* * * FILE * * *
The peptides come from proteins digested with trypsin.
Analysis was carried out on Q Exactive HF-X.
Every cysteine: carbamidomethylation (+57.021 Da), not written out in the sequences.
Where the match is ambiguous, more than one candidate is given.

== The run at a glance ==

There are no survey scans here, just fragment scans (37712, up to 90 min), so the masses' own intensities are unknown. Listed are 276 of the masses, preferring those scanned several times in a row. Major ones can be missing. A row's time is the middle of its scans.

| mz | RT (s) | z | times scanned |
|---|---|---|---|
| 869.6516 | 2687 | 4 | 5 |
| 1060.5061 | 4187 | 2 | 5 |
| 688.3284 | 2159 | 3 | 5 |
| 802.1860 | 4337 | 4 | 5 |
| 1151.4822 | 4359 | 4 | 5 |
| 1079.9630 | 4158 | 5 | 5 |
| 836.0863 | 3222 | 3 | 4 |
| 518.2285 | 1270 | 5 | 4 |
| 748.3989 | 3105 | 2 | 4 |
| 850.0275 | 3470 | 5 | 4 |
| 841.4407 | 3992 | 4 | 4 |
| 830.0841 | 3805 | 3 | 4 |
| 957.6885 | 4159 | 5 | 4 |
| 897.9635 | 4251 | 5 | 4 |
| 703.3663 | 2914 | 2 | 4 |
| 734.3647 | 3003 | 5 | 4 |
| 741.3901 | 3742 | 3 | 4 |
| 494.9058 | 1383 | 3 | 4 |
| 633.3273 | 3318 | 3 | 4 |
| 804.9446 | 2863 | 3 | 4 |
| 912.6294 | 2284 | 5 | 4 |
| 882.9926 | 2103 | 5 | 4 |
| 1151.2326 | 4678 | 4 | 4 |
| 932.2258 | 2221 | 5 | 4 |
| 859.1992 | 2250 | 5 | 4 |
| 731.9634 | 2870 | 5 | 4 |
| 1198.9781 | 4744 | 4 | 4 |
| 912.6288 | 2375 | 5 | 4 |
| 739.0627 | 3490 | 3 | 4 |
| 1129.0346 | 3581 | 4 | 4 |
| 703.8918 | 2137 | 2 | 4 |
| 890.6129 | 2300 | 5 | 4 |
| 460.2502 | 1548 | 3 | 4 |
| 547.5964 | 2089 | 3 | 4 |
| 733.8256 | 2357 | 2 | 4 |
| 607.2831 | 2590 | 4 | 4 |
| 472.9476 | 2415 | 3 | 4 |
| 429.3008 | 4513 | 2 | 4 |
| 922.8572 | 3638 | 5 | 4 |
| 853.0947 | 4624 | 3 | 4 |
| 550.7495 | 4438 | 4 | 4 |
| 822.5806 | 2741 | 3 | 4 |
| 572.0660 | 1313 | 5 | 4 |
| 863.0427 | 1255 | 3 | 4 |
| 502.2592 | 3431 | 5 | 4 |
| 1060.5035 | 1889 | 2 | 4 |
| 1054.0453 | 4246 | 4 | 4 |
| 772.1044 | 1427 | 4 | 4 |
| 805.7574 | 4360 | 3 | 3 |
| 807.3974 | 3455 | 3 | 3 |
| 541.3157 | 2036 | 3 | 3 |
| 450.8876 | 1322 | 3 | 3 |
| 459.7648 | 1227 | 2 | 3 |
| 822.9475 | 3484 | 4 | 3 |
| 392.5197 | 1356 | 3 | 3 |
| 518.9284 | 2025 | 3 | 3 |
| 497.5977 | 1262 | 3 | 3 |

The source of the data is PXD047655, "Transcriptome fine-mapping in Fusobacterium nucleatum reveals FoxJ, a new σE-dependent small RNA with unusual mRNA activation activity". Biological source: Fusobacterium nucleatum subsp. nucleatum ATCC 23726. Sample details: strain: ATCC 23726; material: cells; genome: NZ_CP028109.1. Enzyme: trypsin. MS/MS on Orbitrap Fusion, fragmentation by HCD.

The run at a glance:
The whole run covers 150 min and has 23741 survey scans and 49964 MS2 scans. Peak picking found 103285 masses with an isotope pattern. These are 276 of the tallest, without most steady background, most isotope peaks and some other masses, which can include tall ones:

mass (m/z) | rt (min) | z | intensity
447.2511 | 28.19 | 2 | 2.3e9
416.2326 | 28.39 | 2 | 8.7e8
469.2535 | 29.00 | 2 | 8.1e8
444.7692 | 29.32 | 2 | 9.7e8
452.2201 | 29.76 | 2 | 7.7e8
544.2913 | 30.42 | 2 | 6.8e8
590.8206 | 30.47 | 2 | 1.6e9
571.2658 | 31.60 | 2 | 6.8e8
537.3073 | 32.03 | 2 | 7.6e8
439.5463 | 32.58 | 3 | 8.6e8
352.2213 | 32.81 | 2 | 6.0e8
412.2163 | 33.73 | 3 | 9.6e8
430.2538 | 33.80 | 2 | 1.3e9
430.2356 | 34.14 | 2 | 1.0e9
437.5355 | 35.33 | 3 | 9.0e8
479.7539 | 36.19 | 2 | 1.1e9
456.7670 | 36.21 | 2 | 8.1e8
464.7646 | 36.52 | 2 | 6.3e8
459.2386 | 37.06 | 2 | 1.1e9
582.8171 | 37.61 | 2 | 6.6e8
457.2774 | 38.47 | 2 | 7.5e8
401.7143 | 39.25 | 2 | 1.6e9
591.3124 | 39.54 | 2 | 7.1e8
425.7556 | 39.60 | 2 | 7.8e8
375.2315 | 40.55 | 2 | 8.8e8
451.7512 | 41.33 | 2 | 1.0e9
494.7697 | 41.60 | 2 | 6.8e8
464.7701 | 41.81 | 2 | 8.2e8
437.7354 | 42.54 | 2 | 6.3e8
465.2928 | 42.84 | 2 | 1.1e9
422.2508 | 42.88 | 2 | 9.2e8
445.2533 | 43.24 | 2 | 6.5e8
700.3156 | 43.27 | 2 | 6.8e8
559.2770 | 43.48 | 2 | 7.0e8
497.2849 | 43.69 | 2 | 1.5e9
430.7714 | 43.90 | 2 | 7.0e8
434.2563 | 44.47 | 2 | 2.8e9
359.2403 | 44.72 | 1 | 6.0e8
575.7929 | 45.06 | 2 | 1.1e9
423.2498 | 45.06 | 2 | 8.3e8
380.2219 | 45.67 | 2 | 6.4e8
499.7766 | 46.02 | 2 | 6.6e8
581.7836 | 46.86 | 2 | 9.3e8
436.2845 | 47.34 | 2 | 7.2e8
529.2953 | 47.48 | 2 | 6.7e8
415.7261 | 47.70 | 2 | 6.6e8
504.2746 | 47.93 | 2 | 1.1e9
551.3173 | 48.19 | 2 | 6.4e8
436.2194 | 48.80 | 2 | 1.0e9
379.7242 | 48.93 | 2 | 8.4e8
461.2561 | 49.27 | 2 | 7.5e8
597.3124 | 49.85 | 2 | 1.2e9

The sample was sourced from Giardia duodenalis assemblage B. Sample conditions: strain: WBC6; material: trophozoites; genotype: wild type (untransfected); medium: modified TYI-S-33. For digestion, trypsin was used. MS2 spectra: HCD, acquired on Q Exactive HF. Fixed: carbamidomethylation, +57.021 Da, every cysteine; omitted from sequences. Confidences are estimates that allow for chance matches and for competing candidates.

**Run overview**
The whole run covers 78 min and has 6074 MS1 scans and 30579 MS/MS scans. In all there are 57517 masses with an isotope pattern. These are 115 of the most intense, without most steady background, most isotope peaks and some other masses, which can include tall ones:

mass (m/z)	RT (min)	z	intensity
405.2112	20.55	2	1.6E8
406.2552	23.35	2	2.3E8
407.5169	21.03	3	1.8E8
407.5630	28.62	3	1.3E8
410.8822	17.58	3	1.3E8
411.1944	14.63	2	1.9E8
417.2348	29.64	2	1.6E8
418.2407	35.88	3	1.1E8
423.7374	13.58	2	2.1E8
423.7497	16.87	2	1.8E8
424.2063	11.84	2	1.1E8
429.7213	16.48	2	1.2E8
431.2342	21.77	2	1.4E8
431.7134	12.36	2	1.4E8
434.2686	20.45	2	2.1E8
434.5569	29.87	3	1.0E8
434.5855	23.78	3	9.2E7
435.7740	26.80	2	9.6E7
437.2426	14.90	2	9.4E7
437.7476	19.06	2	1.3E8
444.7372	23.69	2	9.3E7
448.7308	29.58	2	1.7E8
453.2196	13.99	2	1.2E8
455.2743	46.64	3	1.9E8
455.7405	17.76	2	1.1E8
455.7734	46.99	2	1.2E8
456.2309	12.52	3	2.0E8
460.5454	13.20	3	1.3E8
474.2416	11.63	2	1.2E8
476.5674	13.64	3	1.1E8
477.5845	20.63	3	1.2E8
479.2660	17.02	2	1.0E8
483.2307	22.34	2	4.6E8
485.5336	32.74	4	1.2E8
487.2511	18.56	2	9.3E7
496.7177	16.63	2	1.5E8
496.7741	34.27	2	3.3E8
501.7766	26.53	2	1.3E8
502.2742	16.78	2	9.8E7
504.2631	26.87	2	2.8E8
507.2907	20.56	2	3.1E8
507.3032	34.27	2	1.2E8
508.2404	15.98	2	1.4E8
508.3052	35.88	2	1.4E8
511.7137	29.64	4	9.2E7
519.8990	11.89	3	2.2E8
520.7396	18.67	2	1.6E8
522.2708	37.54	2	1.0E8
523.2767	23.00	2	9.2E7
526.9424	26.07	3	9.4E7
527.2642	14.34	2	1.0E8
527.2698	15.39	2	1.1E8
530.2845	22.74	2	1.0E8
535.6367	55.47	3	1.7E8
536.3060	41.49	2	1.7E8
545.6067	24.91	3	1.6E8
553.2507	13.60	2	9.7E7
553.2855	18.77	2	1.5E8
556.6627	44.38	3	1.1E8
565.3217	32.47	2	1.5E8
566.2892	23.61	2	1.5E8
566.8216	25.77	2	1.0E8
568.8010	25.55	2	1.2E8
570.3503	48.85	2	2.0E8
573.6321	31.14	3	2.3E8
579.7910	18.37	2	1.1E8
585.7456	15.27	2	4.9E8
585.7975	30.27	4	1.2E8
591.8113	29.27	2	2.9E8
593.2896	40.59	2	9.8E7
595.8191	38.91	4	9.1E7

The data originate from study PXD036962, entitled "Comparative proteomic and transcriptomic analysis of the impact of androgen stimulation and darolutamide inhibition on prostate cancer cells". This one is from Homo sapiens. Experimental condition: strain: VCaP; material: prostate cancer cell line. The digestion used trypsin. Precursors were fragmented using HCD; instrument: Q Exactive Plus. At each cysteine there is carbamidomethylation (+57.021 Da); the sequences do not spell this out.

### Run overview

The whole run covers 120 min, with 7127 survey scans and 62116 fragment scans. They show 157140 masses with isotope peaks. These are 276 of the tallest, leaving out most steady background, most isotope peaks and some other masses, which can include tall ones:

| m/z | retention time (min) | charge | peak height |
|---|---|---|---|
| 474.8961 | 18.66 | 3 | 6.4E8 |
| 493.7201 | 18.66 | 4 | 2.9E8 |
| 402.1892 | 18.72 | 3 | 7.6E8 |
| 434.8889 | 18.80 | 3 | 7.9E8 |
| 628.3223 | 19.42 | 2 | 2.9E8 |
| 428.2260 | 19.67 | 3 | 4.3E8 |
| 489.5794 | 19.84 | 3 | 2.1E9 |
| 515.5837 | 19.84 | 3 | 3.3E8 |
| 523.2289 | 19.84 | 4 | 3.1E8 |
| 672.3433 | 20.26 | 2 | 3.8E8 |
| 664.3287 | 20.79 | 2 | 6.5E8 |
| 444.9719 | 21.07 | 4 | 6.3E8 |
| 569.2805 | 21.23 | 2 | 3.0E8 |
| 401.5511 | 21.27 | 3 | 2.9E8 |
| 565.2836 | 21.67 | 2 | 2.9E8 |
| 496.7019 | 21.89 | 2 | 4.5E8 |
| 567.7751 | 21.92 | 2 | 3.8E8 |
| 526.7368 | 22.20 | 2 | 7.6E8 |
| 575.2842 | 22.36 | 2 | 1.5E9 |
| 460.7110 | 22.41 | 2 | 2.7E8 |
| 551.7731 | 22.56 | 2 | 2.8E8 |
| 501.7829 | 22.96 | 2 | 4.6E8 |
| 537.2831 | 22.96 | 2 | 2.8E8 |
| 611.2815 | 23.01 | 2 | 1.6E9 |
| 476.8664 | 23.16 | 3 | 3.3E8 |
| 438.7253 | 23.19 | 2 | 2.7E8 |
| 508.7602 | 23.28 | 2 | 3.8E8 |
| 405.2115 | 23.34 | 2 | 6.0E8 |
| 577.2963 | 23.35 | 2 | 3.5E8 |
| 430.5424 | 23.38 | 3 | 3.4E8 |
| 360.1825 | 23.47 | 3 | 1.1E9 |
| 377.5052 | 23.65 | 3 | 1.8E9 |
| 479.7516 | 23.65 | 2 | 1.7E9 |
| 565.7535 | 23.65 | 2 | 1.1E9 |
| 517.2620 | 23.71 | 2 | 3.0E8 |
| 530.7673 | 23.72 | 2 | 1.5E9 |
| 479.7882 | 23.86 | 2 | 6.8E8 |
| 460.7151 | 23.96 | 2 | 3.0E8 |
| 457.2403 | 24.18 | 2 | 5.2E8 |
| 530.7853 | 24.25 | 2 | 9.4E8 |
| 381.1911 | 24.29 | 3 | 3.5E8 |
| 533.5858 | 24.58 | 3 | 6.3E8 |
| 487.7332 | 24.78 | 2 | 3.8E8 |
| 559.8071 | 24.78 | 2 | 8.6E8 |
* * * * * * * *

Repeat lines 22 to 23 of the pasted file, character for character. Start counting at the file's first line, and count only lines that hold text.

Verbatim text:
| 897.9635 | 4251 | 5 | 4 |
| 703.3663 | 2914 | 2 | 4 |